At Internet World Fall 2000, Microsoft announced that the company was revamping the Microsoft Certified Solution Provider (MCSP) program and renaming it the Microsoft Certified Partner Program. The new program, which as of press time was scheduled to begin January 1, 2001, builds on MCSP and offers Microsoft's partners a variety of meaningful technical certifications that will benefit their customers. In addition, Microsoft is creating a Microsoft Gold Certified Partner certification level, which has much higher certification requirements and greater Microsoft support for members. According to Rosa Garcia, general manager of Microsoft Partner Programs, the new certifications are a win-win-win for Microsoft, its partners, and their customers.
"This is really exciting," Garcia said during a question-and-answer session with Windows 2000 Magazine. "In the past, we had relationships with partners, but this new vision opens up new opportunities for everyone." Microsoft's MCSP program, which has 31,000 members, has been in place since 1992, but the company wants to work more closely with its partners and help those partners work with, rather than compete against, one another. New peer networking services will help Microsoft partners more easily offer integrated solutions. Also, Microsoft Certified Partners can concentrate on market and technical readiness for the new .NET initiative. Garcia reported that more than 96 percent of Microsoft's revenue comes from its partners, so this program is an asset in which the company wants to invest.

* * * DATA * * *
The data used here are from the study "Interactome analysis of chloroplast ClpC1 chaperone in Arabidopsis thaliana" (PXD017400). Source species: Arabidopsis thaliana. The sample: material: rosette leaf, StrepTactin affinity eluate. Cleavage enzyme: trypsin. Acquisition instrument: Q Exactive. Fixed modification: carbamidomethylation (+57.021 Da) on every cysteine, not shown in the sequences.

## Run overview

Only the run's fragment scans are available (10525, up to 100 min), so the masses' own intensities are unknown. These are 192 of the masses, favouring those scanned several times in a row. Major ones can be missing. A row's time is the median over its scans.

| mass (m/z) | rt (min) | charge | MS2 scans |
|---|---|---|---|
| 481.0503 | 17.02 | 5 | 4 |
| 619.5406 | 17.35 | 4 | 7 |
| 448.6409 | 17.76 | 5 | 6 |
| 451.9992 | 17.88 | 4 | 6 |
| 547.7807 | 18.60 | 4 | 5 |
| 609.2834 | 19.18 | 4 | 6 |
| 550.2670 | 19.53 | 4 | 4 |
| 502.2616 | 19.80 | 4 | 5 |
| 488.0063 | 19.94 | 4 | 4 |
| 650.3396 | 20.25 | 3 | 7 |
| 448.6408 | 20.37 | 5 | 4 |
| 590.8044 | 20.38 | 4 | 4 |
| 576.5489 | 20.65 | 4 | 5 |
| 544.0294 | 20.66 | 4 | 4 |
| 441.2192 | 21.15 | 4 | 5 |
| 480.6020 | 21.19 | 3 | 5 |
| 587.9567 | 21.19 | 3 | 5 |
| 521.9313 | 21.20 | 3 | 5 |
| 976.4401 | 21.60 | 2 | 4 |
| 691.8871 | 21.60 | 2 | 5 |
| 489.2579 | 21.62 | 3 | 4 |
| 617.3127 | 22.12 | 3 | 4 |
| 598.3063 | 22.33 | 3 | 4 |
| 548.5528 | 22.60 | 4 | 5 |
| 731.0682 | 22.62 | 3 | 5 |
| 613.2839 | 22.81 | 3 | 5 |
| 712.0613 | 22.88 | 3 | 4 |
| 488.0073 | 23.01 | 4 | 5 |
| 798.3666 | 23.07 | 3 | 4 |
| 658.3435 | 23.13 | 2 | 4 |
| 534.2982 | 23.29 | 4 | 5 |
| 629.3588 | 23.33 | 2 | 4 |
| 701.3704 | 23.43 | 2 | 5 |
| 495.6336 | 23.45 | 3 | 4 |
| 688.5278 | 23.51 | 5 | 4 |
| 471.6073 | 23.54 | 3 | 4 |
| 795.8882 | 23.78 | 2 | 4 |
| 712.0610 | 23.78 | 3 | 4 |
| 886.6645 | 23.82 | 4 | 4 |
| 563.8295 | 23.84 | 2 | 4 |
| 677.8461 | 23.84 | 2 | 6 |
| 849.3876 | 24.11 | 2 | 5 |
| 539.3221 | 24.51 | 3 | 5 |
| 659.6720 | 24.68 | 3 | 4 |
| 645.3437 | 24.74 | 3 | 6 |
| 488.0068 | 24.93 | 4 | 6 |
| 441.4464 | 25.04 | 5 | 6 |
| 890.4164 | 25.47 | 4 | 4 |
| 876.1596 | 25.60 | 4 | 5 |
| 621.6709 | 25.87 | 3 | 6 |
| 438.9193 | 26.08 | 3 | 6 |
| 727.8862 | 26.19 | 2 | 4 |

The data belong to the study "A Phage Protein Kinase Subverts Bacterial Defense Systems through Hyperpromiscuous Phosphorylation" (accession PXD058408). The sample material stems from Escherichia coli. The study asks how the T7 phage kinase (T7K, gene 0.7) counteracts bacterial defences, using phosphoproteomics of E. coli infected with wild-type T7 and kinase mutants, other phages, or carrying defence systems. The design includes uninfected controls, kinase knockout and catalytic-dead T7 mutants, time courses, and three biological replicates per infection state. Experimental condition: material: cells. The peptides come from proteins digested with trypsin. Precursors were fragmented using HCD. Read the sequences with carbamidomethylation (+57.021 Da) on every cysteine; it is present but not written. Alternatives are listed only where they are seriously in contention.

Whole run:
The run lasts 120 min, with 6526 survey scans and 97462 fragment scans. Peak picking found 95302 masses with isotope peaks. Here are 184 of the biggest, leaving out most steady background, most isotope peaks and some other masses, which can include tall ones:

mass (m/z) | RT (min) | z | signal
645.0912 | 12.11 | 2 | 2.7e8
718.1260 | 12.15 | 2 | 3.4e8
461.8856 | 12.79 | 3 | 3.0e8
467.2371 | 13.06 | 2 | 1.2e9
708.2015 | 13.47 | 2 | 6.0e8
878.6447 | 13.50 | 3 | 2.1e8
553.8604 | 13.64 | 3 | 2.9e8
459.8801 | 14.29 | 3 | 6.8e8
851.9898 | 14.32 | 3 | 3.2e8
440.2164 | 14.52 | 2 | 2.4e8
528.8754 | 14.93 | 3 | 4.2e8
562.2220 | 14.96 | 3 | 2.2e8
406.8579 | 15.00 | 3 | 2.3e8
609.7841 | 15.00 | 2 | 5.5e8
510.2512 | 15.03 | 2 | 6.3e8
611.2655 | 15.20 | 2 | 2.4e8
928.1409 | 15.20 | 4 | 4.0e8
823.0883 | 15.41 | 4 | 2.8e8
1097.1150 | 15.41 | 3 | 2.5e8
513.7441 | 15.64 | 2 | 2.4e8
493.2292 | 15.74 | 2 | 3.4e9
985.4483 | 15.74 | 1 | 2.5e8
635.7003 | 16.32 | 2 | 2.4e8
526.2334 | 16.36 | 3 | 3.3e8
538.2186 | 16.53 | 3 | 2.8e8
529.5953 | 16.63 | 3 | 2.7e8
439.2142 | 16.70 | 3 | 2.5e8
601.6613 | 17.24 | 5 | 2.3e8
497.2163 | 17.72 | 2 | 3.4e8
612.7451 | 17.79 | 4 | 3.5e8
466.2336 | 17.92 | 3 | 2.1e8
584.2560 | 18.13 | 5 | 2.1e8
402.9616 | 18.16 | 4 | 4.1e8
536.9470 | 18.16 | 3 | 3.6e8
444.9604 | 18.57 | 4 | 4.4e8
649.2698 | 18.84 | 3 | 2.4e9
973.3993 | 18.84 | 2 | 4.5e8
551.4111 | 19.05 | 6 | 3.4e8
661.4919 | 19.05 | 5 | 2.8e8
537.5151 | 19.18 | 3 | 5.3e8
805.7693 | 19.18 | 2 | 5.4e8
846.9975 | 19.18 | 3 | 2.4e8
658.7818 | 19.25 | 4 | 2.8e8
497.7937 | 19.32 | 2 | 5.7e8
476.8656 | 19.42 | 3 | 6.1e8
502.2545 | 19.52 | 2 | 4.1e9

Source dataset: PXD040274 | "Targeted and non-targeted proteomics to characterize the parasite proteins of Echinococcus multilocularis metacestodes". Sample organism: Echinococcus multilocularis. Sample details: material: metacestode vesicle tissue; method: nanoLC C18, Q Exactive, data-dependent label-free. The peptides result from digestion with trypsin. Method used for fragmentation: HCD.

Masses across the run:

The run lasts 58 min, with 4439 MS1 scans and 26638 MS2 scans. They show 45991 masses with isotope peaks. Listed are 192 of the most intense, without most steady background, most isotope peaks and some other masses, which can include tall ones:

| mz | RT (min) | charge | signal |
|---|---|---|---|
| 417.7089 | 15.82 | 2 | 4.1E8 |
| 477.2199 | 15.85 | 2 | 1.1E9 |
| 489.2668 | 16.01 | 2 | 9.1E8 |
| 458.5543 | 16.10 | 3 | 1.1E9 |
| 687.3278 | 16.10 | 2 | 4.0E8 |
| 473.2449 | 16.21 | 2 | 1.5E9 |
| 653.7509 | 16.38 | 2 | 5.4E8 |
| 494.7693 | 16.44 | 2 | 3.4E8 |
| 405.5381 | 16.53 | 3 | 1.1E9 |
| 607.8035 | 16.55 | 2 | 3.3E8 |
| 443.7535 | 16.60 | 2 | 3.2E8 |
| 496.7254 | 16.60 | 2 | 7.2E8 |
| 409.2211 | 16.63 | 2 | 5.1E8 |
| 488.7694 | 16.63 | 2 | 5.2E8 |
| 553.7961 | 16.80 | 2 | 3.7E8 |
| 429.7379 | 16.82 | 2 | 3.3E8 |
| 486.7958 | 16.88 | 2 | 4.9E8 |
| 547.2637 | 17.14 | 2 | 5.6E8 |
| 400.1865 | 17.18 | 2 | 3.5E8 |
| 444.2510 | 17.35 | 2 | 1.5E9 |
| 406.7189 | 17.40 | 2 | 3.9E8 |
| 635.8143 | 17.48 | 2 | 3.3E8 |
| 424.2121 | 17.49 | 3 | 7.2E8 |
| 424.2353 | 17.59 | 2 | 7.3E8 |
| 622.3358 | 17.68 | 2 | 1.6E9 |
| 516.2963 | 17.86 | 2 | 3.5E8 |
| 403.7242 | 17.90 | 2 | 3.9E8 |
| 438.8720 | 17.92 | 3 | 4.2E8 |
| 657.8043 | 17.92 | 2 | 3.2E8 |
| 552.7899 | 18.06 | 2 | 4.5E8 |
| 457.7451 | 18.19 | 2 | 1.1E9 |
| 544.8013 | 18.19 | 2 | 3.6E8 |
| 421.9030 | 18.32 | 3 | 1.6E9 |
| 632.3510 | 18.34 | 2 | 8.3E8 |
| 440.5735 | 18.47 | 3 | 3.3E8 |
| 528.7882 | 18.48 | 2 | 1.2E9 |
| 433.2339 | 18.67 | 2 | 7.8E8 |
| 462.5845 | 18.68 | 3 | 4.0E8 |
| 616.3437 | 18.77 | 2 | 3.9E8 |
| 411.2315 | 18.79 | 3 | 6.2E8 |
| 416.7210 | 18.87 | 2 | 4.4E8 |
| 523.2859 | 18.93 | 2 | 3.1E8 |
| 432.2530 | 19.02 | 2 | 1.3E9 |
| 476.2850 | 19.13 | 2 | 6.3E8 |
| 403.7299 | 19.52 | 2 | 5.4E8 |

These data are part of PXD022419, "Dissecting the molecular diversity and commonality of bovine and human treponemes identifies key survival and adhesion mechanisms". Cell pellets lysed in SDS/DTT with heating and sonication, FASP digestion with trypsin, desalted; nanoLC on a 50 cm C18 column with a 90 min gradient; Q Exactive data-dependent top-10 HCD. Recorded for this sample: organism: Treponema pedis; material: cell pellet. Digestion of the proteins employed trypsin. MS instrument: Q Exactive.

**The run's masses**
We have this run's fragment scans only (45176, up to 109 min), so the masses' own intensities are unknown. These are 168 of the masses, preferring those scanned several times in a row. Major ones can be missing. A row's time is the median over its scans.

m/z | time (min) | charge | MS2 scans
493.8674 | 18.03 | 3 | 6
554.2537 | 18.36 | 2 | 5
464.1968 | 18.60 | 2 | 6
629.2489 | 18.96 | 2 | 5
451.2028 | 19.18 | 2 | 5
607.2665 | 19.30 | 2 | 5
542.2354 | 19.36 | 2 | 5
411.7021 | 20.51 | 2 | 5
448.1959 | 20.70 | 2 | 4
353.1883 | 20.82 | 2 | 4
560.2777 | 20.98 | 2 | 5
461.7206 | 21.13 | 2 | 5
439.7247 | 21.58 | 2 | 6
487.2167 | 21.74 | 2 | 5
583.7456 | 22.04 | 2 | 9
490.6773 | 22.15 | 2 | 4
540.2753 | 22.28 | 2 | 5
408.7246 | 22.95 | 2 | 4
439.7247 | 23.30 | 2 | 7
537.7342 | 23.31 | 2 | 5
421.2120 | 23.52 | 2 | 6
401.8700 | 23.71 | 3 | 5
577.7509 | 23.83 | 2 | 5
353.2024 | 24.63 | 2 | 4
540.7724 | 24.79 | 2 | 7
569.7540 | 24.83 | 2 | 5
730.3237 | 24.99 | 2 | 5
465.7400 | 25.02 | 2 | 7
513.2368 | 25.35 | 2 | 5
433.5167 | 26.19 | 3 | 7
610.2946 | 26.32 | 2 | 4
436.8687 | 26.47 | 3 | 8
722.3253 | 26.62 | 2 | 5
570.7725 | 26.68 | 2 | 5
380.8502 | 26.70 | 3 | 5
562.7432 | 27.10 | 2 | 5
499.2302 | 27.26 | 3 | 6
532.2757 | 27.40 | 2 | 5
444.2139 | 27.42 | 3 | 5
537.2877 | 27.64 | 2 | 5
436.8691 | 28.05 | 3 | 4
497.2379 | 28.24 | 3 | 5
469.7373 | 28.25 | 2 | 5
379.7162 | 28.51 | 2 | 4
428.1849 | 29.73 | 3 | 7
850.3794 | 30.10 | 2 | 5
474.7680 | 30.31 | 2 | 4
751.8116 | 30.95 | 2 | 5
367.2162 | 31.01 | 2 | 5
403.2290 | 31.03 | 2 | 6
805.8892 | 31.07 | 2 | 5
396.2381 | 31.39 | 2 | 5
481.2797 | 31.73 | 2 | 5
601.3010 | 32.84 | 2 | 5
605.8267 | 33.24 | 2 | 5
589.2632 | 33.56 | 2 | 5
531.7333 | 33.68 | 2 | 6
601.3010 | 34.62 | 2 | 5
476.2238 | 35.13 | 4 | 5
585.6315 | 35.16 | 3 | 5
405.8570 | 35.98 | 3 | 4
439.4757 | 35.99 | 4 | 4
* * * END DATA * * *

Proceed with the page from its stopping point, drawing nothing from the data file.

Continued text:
"Our partners want to be able to differentiate themselves," Garcia said, "and make it easy to have a relationship with Microsoft. But they also want us to share intellectual property with them and treat them like employees." Microsoft won't hand out the Win2K source code any time soon, but the company will begin to share technical and marketing documents as well as other internal tools with its partners.
When asked what would make the new Microsoft Certified Partner program a success a year from its launch, Garcia was clear: The company wants to see 1000 of its partners elevated to the Microsoft Gold Certified Partner level and wants program renewals in the 96 percent range. "But most importantly," she added, "customers should respect the Microsoft Certified Partner Program and seek out our partners when they need to implement Microsoft technology. That's how we'll know we did the right thing."